"Chicago demonstrates that we're a city that's well in a state that's pro-choice, and that's stood up for labor rights and for workers that were a state that is opposed to assault weapons. And that's not true of some of the other competitors," Pritzker said during his meeting with Johnson.

Upon the announcement, Pritzker reinforced the state's position on some of those issues.

"The 2024 Democratic National Convention in Chicago will welcome people from across the nation to an unforgettable event highlighting our party's vision for lifting up working families and those who too often have been left out and left behind," said Pritzker following the announcement. "Our great global city and its diverse communities, unparalleled hospitality, and world renowned venues shows off the best of America and its people represent the heart of our country."

"The Midwest is key to a victory in 2024, and there is no city better positioned to reach those voters than Chicago," said Senator Tammy Duckworth, D-IL, "I look forward to welcoming the world to Illinois in 2024 and showing what it looks like when we all come together to create a future built on policies that deliver for American families."

After the announcement, other Midwestern Democrats celebrated.

"Midwest Democrats know how to win big and get things done. We're working hard to deliver for working families and defend your fundamental rights. Illinois is a great, welcoming place for our diverse party to hold the convention and I've been proud to support this effort," said Michigan Governor Gretchen Whitmer.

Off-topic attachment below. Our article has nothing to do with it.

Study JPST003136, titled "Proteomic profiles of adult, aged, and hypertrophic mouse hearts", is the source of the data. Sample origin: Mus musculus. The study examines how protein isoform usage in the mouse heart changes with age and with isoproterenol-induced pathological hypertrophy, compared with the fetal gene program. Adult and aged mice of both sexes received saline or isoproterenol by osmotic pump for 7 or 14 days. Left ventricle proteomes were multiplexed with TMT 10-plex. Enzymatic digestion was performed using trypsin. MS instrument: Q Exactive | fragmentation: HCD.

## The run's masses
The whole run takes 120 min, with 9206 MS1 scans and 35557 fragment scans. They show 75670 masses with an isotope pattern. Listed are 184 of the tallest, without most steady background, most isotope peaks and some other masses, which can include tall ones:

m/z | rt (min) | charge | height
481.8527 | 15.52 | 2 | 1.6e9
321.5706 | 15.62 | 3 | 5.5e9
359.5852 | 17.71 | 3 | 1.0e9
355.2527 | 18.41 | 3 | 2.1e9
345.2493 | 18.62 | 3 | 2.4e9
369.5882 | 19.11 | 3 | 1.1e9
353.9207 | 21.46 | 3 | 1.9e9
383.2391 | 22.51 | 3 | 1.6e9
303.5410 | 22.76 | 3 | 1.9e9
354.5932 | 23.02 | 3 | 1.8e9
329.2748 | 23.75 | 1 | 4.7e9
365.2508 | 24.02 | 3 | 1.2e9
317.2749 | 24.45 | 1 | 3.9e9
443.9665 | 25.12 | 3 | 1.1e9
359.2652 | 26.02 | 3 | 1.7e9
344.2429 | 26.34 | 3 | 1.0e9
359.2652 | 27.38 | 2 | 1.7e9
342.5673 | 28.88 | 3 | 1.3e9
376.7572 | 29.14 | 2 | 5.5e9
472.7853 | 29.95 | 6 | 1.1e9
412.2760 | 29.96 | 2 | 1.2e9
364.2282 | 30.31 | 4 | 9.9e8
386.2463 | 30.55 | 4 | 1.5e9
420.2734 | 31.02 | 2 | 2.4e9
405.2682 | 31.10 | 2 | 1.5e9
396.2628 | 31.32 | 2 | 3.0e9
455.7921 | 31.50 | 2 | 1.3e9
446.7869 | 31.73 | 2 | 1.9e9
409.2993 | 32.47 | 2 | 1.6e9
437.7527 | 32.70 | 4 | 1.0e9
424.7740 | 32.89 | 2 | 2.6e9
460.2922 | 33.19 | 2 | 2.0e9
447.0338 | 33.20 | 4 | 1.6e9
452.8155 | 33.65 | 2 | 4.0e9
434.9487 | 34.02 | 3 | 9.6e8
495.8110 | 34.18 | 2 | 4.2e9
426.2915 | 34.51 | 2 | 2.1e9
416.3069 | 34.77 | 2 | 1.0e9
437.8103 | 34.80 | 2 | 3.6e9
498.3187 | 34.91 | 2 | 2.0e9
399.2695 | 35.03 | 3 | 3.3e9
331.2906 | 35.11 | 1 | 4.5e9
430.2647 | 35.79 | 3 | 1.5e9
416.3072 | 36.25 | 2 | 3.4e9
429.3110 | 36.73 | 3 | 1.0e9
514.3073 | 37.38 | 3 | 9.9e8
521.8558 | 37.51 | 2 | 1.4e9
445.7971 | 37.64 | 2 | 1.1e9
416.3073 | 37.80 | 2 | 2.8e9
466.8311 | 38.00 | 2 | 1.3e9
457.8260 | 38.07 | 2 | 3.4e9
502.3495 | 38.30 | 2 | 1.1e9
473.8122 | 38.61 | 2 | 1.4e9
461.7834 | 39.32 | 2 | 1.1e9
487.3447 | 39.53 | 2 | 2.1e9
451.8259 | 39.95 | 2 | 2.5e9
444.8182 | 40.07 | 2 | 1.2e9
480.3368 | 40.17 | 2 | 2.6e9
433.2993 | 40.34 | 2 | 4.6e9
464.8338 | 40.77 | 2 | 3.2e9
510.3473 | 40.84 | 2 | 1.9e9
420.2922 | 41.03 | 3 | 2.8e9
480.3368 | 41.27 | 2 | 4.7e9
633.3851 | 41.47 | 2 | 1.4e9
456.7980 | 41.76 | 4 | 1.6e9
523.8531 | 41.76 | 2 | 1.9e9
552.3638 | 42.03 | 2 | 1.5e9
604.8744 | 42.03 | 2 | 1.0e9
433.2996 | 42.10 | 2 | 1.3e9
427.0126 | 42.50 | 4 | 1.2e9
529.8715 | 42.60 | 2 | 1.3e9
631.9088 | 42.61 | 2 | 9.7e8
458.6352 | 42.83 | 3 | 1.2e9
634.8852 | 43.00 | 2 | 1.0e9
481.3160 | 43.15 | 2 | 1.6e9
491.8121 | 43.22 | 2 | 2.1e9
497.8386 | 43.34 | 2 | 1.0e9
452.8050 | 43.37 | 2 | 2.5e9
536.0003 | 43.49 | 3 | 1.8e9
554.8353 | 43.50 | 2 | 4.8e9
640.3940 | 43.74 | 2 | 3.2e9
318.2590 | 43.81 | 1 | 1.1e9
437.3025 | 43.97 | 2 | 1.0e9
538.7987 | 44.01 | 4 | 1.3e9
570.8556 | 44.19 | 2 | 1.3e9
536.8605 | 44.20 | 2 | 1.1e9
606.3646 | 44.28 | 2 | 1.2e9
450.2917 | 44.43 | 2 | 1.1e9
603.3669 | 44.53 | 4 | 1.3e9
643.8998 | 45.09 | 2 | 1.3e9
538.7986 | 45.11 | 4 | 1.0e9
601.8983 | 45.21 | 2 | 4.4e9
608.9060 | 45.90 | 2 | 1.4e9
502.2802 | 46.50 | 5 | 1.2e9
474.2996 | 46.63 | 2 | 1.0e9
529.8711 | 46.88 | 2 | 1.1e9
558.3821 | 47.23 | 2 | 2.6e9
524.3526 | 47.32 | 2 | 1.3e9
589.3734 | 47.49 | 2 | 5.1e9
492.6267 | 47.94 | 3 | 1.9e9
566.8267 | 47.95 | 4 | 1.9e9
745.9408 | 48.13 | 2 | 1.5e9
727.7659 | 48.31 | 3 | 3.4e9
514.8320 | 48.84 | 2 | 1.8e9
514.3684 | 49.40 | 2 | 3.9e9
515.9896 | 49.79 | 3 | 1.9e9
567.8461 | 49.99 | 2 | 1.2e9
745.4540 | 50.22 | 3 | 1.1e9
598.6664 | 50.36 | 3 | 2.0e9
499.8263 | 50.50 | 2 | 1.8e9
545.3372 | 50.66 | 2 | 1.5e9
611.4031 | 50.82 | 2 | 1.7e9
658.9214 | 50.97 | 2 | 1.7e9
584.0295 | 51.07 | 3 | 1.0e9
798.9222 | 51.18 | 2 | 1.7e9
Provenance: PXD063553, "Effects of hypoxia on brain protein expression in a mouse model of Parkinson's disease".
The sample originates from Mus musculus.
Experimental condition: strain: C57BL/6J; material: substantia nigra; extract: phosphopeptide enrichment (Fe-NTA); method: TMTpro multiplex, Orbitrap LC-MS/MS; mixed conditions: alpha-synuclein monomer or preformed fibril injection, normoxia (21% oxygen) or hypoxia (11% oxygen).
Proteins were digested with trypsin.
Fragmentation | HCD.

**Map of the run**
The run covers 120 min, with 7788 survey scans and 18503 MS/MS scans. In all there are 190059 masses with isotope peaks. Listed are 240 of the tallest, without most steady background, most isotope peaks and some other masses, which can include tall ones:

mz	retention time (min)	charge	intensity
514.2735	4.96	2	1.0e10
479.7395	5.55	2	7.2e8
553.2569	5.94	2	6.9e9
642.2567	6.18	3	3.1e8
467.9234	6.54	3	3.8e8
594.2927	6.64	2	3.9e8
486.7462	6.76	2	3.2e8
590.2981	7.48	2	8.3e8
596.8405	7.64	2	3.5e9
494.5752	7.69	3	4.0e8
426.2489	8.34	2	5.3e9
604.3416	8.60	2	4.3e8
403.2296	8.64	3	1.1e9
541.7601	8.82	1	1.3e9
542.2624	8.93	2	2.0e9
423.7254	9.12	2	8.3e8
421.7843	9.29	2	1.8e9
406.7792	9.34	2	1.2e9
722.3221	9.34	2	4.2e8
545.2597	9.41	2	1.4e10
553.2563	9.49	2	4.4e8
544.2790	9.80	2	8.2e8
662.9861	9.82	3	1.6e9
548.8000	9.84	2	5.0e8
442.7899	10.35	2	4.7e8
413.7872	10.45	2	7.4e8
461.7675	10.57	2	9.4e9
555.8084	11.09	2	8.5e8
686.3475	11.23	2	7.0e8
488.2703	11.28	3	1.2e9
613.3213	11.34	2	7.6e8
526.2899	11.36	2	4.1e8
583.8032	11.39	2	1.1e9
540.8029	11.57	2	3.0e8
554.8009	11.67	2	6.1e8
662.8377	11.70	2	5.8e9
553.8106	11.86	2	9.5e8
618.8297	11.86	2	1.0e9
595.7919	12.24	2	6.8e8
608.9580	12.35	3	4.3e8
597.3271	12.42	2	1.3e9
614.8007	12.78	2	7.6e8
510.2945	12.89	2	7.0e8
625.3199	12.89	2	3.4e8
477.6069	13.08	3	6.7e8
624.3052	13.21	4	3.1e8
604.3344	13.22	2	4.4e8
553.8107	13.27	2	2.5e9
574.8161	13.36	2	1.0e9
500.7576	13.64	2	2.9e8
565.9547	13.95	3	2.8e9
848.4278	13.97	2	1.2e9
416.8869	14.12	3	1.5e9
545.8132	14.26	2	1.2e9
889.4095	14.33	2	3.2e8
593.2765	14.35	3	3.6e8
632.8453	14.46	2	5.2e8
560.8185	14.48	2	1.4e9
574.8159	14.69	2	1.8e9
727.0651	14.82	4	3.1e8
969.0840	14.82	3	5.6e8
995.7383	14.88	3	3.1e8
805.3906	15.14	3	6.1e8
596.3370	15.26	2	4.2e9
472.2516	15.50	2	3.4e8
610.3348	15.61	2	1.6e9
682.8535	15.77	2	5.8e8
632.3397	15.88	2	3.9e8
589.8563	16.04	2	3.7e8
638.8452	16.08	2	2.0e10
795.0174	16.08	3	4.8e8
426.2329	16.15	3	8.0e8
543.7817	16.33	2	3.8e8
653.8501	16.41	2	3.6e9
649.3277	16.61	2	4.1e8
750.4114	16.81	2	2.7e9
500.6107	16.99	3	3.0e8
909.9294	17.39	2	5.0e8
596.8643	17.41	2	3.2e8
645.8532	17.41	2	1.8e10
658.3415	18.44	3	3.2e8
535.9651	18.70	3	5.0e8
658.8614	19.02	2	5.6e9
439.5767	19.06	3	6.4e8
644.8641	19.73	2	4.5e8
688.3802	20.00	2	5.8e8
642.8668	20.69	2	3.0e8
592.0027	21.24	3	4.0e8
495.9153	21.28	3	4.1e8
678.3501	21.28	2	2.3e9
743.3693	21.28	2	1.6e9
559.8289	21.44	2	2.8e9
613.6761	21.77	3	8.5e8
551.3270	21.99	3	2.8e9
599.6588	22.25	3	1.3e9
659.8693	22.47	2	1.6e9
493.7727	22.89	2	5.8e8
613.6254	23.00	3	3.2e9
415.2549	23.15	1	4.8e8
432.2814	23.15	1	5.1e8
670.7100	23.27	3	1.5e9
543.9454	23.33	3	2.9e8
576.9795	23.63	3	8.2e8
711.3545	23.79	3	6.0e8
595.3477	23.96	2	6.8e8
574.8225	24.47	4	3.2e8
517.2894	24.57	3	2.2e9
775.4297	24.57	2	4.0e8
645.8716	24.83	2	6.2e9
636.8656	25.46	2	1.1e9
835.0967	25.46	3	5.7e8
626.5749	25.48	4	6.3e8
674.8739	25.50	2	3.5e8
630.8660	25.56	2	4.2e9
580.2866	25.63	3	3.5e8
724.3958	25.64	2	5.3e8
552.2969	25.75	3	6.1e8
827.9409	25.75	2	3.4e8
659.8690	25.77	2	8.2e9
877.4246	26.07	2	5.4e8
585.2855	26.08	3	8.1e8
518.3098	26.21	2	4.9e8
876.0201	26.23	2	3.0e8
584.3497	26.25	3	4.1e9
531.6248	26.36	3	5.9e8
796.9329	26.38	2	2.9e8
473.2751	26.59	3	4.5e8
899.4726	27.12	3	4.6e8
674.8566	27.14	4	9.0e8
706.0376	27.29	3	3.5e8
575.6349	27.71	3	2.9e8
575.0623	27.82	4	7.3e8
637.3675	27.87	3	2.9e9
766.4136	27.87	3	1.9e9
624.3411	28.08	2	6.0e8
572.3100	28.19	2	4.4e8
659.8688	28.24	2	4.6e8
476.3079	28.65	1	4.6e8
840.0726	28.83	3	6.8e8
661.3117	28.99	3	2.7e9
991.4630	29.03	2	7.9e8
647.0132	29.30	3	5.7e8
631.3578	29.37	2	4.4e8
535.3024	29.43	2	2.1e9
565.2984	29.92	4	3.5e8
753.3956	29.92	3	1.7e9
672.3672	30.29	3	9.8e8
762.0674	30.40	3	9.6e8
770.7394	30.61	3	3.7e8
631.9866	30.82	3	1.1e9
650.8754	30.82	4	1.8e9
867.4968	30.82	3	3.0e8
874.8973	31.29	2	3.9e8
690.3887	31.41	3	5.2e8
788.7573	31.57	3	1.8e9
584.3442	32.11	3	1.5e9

Michigan was selected to replace Iowa as the only Midwestern slate featured in the DNC's early nominating calendar for 2024. It will be the fifth state to hold its Democratic primary election, after South Carolina, New Hampshire, Nevada and Georgia.

Chicago's selection was also met with some pushback from Republicans, who have long used the Windy City as a conservative dogwhistle for sky-high crime rates in Democratic strongholds.

"The DNC will be holding their 2024 convention in Chicago," Republican firebrand Rep. Lauren Boebert of Colorado said in a Tweet. "Will they be providing complimentary bulletproof vests?"

Republican National Committee Chairwoman Ronna McDaniel also dinged Democrats on policy in her response to the DNC's selection of Chicago.

"We look forward to the DNC's convention where their radical agenda will be on full display for the world to see. Voters will soundly reject whichever out-of-touch liberal the Democrats nominate in Chicago and instead elect our Republican nominee as the next President of the United States," she said.

The last time the DNC held its convention in Chicago was in 1996, when the party nominated then-President Bill Clinton for reelection.

Biden, viewed as the heavy favorite for the Democratic nomination, has not launched his campaign yet but said Monday that he "plan[s] on running." So far, he faces only self-help author Marianne Williamson as a long-shot challenger, with attorney and anti-vaccine activist Robert F. Kennedy Jr. expected to announce his own bid on April 19.